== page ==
When is a con not just a game? When does curiosity cross the line into obsession? David Mamet’s intriguing thriller House of Games (1987) tries to answer these questions, and throws some additional puzzles into the mix. Lindsay Crouse plays Dr. Margaret Ford, a therapist who has just written a book on addiction. One of her patients is Billy, a gambling addict. He tells her that he owes a large sum of money to people who are going to kill him because he can't pay off his debt. She decides to intervene and heads to a gambling club called the House of Games, where the people Billy owe the money to hang out. There she meets an enigmatic con man named Mike (Joe Mantegna), who agrees to forgive Billy’s debt if she’ll pose as his girlfriend in a high stakes poker game, and watch for his opponents “tell.” After a surprise revelation at the end of the game, Margaret asks Mike to educate her on the art of the con. Her goal is to write a book about the world of con artists & criminals…but this is a request that the good Dr. Ford may come to regret.
What follows is an elaborate game of lies, misdirection & double-crosses, as Margaret gets drawn deeper into Mike’s world. She becomes obsessed with him, and gets addicted to the high she feels from getting away with a con. When a scheme to obtain a large sum of money goes wrong, she finds herself trapped in a web of deceit & murder. Just how deep is Margaret willing to go to understand the mind of a criminal? Can she extricate herself from the labyrinthine trap she's fallen into...and does she really want to? House of Games is an intriguing study of the contrasting personalities of the two lead characters. There's Crouse’s Margaret, a tightly wound professional who understands obsession because she's an obsessive herself; and Mantegna’s cynical yet magnetic con artist, who’s got a devil-may care attitude and is always one step ahead of the game …or is he? To say too much more about the plot would spoil the fun; let’s just say you’ll enjoy this visit to the world of con men, grifters & their unlucky marks.
This film was playwright Mamet’s (Glengarry Glenn Ross) directorial debut, and he does a fine job bringing his twist-laden screenplay to life. Mamet has a true gift for wordplay, as he’s shown in so many of his stage plays & films. While some have criticized Mamet’s dialogue for being overly stylized, I think it’s perfect for this kind of story. The cast gets the cadences & feeling of the words just right. Much of the insight into these people comes from dramatic pauses, a look, or a line of dialogue that might have a double meaning, which is another Mamet trademark. The gritty cinematography by Juan Ruiz Anchia neatly captures the seedy look & shadowy corners of Mike’s world. The movie has a real film noir look & feel to it, which is well suited to the dark themes of the story. House of Games is a fascinating thriller, and it gets even better upon repeat viewings; it's a personal favorite of mine.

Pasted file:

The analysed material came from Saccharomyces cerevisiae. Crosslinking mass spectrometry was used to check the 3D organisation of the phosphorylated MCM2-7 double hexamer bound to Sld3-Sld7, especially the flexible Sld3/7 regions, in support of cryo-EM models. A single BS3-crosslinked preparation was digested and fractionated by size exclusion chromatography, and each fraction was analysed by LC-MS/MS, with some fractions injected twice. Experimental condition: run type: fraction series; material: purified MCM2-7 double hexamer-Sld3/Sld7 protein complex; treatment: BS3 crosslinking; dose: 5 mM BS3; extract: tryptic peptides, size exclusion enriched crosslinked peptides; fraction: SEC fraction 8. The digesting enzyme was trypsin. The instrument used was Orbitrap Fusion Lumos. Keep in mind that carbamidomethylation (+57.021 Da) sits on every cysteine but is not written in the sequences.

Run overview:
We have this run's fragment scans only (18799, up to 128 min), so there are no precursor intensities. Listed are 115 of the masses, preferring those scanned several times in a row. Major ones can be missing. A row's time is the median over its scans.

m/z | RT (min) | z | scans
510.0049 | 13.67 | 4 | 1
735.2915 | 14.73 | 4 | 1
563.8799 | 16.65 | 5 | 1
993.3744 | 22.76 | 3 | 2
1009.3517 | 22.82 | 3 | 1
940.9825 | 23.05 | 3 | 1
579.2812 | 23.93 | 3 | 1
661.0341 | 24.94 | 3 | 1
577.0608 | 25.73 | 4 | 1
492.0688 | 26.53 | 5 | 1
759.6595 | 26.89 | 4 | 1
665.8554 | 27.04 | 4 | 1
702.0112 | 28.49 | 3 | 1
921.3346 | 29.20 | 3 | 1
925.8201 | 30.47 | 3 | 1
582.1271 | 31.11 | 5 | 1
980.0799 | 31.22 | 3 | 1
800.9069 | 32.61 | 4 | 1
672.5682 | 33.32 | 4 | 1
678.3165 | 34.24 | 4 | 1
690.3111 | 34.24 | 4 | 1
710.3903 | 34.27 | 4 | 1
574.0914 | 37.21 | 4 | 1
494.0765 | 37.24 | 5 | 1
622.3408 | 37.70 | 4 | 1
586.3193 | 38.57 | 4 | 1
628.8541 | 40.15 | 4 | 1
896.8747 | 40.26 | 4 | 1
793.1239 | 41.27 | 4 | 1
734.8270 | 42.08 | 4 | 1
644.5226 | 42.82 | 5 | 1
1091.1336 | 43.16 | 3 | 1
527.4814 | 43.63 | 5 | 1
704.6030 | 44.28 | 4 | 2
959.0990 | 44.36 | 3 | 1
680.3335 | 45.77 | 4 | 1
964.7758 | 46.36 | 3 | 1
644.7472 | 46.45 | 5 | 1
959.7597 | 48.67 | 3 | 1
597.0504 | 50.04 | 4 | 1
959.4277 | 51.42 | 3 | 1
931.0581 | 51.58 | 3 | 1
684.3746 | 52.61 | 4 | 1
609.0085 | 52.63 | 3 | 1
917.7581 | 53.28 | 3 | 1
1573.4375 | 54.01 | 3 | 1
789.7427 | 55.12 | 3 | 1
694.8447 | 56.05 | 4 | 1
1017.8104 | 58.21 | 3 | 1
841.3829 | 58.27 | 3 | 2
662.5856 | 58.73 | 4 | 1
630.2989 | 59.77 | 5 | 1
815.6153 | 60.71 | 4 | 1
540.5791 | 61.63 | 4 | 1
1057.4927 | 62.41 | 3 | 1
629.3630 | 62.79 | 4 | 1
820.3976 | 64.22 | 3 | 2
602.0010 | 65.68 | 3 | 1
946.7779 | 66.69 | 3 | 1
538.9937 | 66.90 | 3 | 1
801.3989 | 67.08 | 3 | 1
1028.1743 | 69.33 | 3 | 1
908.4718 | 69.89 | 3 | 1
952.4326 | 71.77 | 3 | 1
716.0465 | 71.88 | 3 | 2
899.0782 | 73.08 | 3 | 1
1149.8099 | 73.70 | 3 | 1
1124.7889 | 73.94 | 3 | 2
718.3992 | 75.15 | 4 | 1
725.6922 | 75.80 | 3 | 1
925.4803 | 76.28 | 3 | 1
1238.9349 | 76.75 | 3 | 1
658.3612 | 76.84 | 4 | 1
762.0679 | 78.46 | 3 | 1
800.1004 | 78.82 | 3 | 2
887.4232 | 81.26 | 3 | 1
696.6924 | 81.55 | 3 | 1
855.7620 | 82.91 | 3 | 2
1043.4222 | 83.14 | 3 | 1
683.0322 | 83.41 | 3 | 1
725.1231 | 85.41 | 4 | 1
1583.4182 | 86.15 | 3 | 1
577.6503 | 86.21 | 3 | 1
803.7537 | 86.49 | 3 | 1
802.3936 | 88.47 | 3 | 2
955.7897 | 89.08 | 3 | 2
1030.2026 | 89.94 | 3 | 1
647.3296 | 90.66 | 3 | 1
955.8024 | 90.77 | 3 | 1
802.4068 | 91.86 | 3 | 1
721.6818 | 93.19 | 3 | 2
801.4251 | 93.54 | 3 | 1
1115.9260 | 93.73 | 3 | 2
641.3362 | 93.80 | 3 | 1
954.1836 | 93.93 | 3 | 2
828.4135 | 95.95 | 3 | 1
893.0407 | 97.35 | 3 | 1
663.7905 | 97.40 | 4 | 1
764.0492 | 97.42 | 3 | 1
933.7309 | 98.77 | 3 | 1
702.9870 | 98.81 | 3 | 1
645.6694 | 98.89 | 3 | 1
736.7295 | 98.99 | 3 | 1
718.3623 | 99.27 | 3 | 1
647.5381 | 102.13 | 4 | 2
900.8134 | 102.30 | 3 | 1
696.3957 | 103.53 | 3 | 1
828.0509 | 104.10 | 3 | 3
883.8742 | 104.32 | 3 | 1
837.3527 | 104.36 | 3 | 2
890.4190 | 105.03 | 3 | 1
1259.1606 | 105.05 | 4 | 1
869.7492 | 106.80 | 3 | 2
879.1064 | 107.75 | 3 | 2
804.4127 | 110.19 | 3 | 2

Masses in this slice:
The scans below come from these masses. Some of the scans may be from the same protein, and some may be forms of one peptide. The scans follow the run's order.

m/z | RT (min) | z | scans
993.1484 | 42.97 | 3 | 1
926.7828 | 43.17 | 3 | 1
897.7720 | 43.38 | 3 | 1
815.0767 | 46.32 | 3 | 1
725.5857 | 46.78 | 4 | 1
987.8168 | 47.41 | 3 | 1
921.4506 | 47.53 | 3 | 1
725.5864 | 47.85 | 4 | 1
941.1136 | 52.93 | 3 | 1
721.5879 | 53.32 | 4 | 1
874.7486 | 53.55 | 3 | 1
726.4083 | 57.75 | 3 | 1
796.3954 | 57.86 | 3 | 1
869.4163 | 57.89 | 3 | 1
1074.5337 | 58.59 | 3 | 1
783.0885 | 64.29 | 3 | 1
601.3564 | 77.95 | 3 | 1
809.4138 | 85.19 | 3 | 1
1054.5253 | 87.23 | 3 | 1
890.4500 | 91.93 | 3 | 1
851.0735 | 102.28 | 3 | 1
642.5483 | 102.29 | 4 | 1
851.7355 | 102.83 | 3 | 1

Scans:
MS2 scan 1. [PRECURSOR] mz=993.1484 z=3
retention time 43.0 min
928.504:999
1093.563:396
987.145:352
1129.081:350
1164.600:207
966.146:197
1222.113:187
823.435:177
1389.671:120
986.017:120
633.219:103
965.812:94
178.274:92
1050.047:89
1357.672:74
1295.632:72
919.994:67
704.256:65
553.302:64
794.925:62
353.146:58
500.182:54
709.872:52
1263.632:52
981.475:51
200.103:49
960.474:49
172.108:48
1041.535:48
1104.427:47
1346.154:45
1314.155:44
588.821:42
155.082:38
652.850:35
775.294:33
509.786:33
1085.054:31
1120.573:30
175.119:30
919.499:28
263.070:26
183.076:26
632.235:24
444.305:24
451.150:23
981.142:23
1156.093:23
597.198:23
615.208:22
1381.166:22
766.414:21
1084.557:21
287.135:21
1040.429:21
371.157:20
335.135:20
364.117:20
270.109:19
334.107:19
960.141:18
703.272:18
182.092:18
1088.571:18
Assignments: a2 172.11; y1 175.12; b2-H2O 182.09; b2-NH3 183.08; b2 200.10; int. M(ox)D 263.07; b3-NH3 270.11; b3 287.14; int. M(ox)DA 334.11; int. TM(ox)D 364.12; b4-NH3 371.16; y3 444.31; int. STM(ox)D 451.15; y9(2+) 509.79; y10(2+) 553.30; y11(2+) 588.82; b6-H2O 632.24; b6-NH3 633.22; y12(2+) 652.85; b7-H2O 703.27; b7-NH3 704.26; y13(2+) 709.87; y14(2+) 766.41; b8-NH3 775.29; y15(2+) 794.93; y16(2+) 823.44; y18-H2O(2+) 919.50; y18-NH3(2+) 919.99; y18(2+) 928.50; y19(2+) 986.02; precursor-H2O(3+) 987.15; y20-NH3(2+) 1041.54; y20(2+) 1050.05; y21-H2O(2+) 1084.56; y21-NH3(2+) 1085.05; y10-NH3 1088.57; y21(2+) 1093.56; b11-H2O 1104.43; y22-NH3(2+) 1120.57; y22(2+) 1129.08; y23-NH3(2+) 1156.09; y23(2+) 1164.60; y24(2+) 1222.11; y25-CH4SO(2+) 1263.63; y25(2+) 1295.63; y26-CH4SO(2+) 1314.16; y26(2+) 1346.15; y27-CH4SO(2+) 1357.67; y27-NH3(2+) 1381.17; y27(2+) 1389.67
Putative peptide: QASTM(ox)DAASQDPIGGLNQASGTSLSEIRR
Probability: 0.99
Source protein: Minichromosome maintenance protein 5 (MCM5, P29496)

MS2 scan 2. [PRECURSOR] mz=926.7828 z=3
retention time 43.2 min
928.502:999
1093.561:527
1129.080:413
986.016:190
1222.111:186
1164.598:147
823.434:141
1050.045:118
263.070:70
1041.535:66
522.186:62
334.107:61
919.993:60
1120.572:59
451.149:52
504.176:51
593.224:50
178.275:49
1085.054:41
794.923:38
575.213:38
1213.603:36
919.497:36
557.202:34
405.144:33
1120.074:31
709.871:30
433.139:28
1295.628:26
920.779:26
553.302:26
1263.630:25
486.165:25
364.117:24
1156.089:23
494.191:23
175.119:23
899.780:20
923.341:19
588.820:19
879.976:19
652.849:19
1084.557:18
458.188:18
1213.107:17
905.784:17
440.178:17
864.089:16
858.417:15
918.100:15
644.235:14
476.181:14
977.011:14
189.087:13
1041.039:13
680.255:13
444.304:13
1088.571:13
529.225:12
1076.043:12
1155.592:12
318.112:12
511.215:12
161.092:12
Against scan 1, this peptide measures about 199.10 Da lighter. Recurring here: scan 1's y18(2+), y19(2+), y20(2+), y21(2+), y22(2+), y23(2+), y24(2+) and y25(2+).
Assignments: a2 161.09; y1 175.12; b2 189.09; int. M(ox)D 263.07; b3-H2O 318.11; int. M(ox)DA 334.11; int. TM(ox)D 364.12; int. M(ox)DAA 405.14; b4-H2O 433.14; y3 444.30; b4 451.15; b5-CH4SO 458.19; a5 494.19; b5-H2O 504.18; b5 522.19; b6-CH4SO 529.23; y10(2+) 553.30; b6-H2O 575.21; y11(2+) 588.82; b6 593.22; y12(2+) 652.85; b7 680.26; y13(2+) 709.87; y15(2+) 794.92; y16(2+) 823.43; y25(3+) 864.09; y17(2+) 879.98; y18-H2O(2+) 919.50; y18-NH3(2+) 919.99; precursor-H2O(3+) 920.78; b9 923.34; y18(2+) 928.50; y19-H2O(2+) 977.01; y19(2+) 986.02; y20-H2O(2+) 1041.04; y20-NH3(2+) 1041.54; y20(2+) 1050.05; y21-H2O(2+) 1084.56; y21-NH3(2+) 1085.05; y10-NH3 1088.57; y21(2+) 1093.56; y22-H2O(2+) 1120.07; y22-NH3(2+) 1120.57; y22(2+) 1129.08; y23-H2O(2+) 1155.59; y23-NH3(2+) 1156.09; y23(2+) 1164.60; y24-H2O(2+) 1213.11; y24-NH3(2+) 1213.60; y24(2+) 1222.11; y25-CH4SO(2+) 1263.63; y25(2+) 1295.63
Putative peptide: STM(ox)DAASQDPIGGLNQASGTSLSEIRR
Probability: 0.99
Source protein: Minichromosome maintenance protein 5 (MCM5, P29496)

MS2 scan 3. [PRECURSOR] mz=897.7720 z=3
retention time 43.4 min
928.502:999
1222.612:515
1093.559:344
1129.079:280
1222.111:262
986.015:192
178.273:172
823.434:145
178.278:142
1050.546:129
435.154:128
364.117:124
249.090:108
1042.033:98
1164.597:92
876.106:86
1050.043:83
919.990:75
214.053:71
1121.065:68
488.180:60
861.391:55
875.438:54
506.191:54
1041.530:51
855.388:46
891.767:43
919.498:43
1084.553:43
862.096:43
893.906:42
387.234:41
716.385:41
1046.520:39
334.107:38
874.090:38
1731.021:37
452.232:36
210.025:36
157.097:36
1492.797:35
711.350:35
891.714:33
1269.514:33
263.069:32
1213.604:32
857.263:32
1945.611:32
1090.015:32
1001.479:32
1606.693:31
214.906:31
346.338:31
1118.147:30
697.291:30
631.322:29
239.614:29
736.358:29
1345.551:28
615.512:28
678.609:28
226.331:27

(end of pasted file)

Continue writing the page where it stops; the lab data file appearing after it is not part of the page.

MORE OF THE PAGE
The performances are outstanding: Crouse (who was Mrs. Mamet at the time) gets a fantastic part to play; Mantegna shows us the star quality that led to so many other memorable roles after this film’s release. And there are some great supporting performances, including Ricky Jay, a young William H. Macy, and the late, great J.T. Walsh. The film is available from The Criterion Collection in an excellent DVD special edition. Extras include commentary from Mamet & Jay, a documentary on the making of the film, interviews with Mantegna & Crouse, and the film’s original trailer. If you’re looking for a smart thriller with an edge, House of Games is a safe bet. On another note: if you enjoy this movie, you might want to check out noir-ish thriller from Mamet, The Spanish Prisoner, which was released in 1997, and stars Campbell Scott & Steve Martin. Here’s a link to The Criterion Collection's site entry for their edition of House of Games: http://www.criterion.com/films/831-house-of-games.